PreS-Gr 3-In a story that celebrates maternal love across the generations, a child reflects on gifts that are given again and again. The narrator relates how her great-grandmother baked a cherry pie for her grandmother, who in turn baked one for her mother, who baked for her. In the end, the little girl pretends to bake a pie for her teddy bear. The pictures, which are simply drawn yet rich in color and detail, reflect the changes that time brings to the baking process. While great-grandmother rolls her own crust and uses fresh fruit, grandmother can call on a frozen crust and canned pie filling. The mother of today, dressed for success, slips a home-style pie into the microwave. "Every time it was the same, but different." The following "chapters" trace the same women as they weave crowns of flowers (meadow picked, garden grown, and now purchased at the florist) and wrap their daughters in quilts (hand stitched, machine stitched, and then mail ordered). The final chapter maintains the warm feeling as each mother sings her daughter a lullaby. This time, in spite of changing scenery, "Every time it was the same." The words and music (sung to Brahms's "Lullaby") are included. Reiser's Tortillas and Lullabies (Greenwillow, 1998) tells essentially "the same, but different" story, narrated by a little girl in Costa Rica. The warmth and energy of these books make them perfect choices for intergenerational sharing.-Lisa S. Murphy, formerly at Dauphin County Library System, Harrisburg, PA (c) Copyright 2010. Library Journals LLC, a wholly owned subsidiary of Media Source, Inc. No redistribution permitted.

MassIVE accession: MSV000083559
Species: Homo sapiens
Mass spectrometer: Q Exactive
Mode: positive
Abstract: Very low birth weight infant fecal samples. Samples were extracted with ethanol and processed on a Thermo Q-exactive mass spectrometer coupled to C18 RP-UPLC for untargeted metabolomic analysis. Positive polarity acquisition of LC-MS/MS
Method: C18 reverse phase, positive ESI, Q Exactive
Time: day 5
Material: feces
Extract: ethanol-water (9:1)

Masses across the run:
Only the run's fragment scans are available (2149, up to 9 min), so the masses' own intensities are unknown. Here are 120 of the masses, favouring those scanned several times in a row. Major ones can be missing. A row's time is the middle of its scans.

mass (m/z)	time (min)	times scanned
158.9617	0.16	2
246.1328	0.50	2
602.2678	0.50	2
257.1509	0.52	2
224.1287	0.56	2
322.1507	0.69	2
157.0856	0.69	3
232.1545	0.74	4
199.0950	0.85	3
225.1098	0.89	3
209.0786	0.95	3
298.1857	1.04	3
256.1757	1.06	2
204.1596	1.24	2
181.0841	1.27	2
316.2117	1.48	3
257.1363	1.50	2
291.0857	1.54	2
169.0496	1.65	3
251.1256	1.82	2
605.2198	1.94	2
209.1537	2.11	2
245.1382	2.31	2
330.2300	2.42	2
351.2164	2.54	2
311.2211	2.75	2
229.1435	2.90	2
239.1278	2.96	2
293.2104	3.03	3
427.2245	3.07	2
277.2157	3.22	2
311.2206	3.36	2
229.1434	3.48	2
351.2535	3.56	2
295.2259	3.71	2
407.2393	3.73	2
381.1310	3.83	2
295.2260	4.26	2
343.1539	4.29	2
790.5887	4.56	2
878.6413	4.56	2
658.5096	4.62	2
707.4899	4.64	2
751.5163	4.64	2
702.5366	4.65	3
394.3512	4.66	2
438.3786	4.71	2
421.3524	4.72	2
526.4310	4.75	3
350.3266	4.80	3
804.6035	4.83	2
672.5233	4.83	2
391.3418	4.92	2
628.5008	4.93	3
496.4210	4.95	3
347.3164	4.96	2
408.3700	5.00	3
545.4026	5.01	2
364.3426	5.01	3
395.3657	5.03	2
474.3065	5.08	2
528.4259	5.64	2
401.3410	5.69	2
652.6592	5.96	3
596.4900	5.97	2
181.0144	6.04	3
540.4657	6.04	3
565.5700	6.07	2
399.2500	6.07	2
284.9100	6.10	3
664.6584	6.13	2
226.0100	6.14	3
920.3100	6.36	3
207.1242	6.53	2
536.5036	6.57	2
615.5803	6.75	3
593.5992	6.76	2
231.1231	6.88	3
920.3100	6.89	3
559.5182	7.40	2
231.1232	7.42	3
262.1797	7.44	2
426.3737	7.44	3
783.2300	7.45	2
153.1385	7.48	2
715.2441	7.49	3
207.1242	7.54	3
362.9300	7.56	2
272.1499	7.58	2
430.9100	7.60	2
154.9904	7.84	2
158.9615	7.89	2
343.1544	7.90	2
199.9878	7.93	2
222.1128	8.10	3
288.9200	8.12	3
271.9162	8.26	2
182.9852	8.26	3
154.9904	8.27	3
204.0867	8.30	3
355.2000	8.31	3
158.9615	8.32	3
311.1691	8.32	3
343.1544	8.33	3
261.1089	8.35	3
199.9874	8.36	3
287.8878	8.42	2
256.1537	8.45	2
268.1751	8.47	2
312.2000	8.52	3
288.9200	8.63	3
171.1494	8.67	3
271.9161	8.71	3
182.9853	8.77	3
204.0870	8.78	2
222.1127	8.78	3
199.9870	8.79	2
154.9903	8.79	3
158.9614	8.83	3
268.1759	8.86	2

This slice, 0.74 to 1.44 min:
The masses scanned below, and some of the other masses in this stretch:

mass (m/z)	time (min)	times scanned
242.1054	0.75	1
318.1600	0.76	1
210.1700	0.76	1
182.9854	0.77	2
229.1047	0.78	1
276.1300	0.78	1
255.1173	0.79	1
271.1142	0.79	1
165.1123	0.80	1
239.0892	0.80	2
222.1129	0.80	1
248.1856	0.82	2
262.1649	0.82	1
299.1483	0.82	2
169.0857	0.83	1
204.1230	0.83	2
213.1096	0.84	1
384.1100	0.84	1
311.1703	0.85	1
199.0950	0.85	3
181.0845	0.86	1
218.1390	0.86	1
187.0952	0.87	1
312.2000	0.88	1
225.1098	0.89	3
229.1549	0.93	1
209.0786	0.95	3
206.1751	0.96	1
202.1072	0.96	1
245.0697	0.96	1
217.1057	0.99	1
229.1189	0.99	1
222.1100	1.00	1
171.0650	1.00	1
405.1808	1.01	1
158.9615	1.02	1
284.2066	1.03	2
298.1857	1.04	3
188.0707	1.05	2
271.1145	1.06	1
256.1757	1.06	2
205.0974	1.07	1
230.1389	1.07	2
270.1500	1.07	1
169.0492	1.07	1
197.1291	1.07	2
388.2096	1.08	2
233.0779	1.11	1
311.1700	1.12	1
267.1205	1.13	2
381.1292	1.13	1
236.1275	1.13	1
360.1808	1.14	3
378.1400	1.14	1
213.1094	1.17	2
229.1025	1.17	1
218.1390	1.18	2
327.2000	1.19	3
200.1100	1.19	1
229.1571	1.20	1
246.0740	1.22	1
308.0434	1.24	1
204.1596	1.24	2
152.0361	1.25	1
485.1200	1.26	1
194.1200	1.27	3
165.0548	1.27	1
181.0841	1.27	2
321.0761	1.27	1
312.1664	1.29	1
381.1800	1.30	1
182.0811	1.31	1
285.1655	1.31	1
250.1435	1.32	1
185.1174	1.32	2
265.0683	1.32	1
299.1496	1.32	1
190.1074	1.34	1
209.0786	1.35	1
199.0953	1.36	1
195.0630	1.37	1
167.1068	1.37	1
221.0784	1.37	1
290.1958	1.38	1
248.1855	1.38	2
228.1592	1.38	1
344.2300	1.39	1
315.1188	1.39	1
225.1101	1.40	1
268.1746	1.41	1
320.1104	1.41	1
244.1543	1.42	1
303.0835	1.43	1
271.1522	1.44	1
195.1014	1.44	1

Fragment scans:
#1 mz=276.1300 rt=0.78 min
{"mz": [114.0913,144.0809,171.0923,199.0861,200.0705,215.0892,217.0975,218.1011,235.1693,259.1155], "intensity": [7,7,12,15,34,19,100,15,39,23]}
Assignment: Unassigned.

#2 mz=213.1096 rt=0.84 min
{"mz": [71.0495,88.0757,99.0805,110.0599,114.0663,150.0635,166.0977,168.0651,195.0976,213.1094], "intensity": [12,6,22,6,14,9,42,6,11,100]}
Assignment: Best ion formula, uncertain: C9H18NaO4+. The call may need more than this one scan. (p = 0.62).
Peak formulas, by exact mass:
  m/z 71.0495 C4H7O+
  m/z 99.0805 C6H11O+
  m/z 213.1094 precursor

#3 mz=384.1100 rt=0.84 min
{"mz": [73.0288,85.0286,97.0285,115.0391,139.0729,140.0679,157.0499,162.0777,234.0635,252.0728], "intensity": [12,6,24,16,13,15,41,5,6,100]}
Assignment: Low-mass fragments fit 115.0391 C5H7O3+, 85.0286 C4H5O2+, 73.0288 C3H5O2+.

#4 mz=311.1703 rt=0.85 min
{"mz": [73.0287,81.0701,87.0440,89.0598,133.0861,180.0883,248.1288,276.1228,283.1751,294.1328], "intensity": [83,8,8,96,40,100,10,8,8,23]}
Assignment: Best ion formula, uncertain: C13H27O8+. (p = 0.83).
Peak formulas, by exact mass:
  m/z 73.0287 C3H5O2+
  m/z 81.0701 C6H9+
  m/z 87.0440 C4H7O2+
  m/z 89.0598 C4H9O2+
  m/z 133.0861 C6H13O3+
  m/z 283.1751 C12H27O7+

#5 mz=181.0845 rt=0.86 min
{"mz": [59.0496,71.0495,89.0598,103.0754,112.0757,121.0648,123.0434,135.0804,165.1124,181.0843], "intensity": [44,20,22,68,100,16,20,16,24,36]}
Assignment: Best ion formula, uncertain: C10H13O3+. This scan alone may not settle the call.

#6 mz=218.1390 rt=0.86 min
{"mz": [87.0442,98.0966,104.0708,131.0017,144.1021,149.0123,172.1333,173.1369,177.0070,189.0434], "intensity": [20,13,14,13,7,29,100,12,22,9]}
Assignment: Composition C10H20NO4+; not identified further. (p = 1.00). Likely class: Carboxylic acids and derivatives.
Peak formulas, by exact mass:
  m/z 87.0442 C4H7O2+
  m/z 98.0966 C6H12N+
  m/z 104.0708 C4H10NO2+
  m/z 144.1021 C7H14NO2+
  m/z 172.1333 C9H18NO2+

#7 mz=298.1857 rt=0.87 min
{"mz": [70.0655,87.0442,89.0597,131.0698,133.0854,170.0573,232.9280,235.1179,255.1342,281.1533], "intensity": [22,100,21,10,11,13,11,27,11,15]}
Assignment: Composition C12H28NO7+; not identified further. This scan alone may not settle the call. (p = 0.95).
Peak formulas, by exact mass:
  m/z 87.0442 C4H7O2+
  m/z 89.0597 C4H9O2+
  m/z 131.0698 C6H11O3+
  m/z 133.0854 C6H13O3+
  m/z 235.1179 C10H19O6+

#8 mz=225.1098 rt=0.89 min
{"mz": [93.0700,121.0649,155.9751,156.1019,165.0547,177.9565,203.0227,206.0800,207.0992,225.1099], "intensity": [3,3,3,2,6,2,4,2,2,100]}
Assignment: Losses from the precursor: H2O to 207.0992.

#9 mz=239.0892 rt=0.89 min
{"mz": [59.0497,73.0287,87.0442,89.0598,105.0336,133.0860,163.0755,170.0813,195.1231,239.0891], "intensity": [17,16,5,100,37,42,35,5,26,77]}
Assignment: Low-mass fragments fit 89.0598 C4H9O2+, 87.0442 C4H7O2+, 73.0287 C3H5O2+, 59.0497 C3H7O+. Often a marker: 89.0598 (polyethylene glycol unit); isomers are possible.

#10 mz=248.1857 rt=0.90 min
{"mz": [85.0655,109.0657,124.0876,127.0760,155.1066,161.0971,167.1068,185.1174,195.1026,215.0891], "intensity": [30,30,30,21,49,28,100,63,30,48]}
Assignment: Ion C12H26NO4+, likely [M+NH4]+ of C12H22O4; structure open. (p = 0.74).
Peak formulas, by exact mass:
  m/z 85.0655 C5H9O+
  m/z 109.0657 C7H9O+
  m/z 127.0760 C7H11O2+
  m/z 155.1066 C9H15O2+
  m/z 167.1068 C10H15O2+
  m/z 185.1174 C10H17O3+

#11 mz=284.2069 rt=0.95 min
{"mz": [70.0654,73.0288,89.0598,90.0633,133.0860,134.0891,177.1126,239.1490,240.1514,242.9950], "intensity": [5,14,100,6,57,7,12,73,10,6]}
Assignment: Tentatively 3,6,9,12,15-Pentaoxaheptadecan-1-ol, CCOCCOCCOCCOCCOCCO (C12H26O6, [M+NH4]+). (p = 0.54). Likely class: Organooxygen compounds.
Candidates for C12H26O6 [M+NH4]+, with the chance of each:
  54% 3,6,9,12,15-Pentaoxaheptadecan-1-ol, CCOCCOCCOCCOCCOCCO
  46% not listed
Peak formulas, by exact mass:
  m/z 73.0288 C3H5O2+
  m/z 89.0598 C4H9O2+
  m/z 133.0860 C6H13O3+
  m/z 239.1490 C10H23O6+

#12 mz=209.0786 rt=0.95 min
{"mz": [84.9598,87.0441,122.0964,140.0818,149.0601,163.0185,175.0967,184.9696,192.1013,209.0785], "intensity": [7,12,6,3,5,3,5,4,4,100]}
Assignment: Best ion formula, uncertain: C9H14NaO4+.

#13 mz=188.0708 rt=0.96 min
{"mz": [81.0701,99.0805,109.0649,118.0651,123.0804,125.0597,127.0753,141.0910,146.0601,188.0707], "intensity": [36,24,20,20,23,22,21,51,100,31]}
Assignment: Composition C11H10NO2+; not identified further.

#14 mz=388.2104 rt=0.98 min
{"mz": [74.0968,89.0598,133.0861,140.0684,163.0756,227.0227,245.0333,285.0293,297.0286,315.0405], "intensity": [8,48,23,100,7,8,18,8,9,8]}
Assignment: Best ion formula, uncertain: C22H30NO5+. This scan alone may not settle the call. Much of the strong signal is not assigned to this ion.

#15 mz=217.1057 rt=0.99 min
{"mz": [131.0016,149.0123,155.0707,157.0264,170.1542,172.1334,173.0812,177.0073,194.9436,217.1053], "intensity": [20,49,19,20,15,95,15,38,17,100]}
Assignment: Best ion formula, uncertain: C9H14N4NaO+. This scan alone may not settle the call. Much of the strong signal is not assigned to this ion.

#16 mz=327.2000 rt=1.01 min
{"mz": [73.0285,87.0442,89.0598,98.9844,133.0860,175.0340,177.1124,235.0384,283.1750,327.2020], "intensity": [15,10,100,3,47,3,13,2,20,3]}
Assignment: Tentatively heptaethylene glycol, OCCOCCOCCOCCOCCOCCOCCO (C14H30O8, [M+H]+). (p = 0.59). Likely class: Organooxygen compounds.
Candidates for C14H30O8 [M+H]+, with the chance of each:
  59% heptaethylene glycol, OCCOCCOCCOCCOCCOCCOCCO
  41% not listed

(c) Copyright Library Journals LLC, a wholly owned subsidiary of Media Source, Inc. No redistribution permitted.
Review by Horn Book Review

A succinct text describes how traditions of baking, flower-wreathing, quilting, and lullaby singing are passed down from mother to daughter in one family. Blandly literal pen-and-watercolors show the changes over time, such as the homemade pie of Great-grandmother's time to the microwave version baked by the narrator's mother. A musical score for the Brahms lullaby is included. Published simultaneously with its companion volume, 'Tortillas and Lullabies'. From HORN BOOK Fall 1998, (c) Copyright 2010. The Horn Book, Inc., a wholly owned subsidiary of Media Source, Inc. No redistribution permitted.

(c) Copyright The Horn Book, Inc., a wholly owned subsidiary of Media Source, Inc. No redistribution permitted.
Review by Kirkus Book Review

From Reiser (Best Friends Think Alike, 1997, etc.), an original and attractive tribute to feminine arts and crafts, in a personal history of one family's changing traditions. Four chapters delineate the baking of a cherry pie, the crafting of a crown of flowers, the construction of a quilt, and the singing of a lullaby. As the great-grandmother bakes a pie for the narrator's grandmother, readers come across the details of the furniture, the home and garden, the clothing, and so on. The methods and locales change over time, from a pie made from scratch, to one made with a frozen crust and canned cherries, to a microwave pie, to the child's pretend pie, but ``every time it was the same, but different.'' Reiser's bold outline drawings are misleadingly simple, capturing pets, scenery, and the wonderful quilts consistently and impressively. There is much to pore over: the changing telephones, the eggbeater, the milk in a bottle, the milk in a carton, as well as the generations moving from rural locales to more urban ones (the farm wife quilts at home while the modern career mother orders a quilt from a catalog with her cell phone). A music sheet is included for the lullaby, as well as a family tree, an author's note on her family history, and a page depicting the generations of the homes of her relatives. (Picture book. 4-8)

Copyright (c) Kirkus Reviews, used with permission.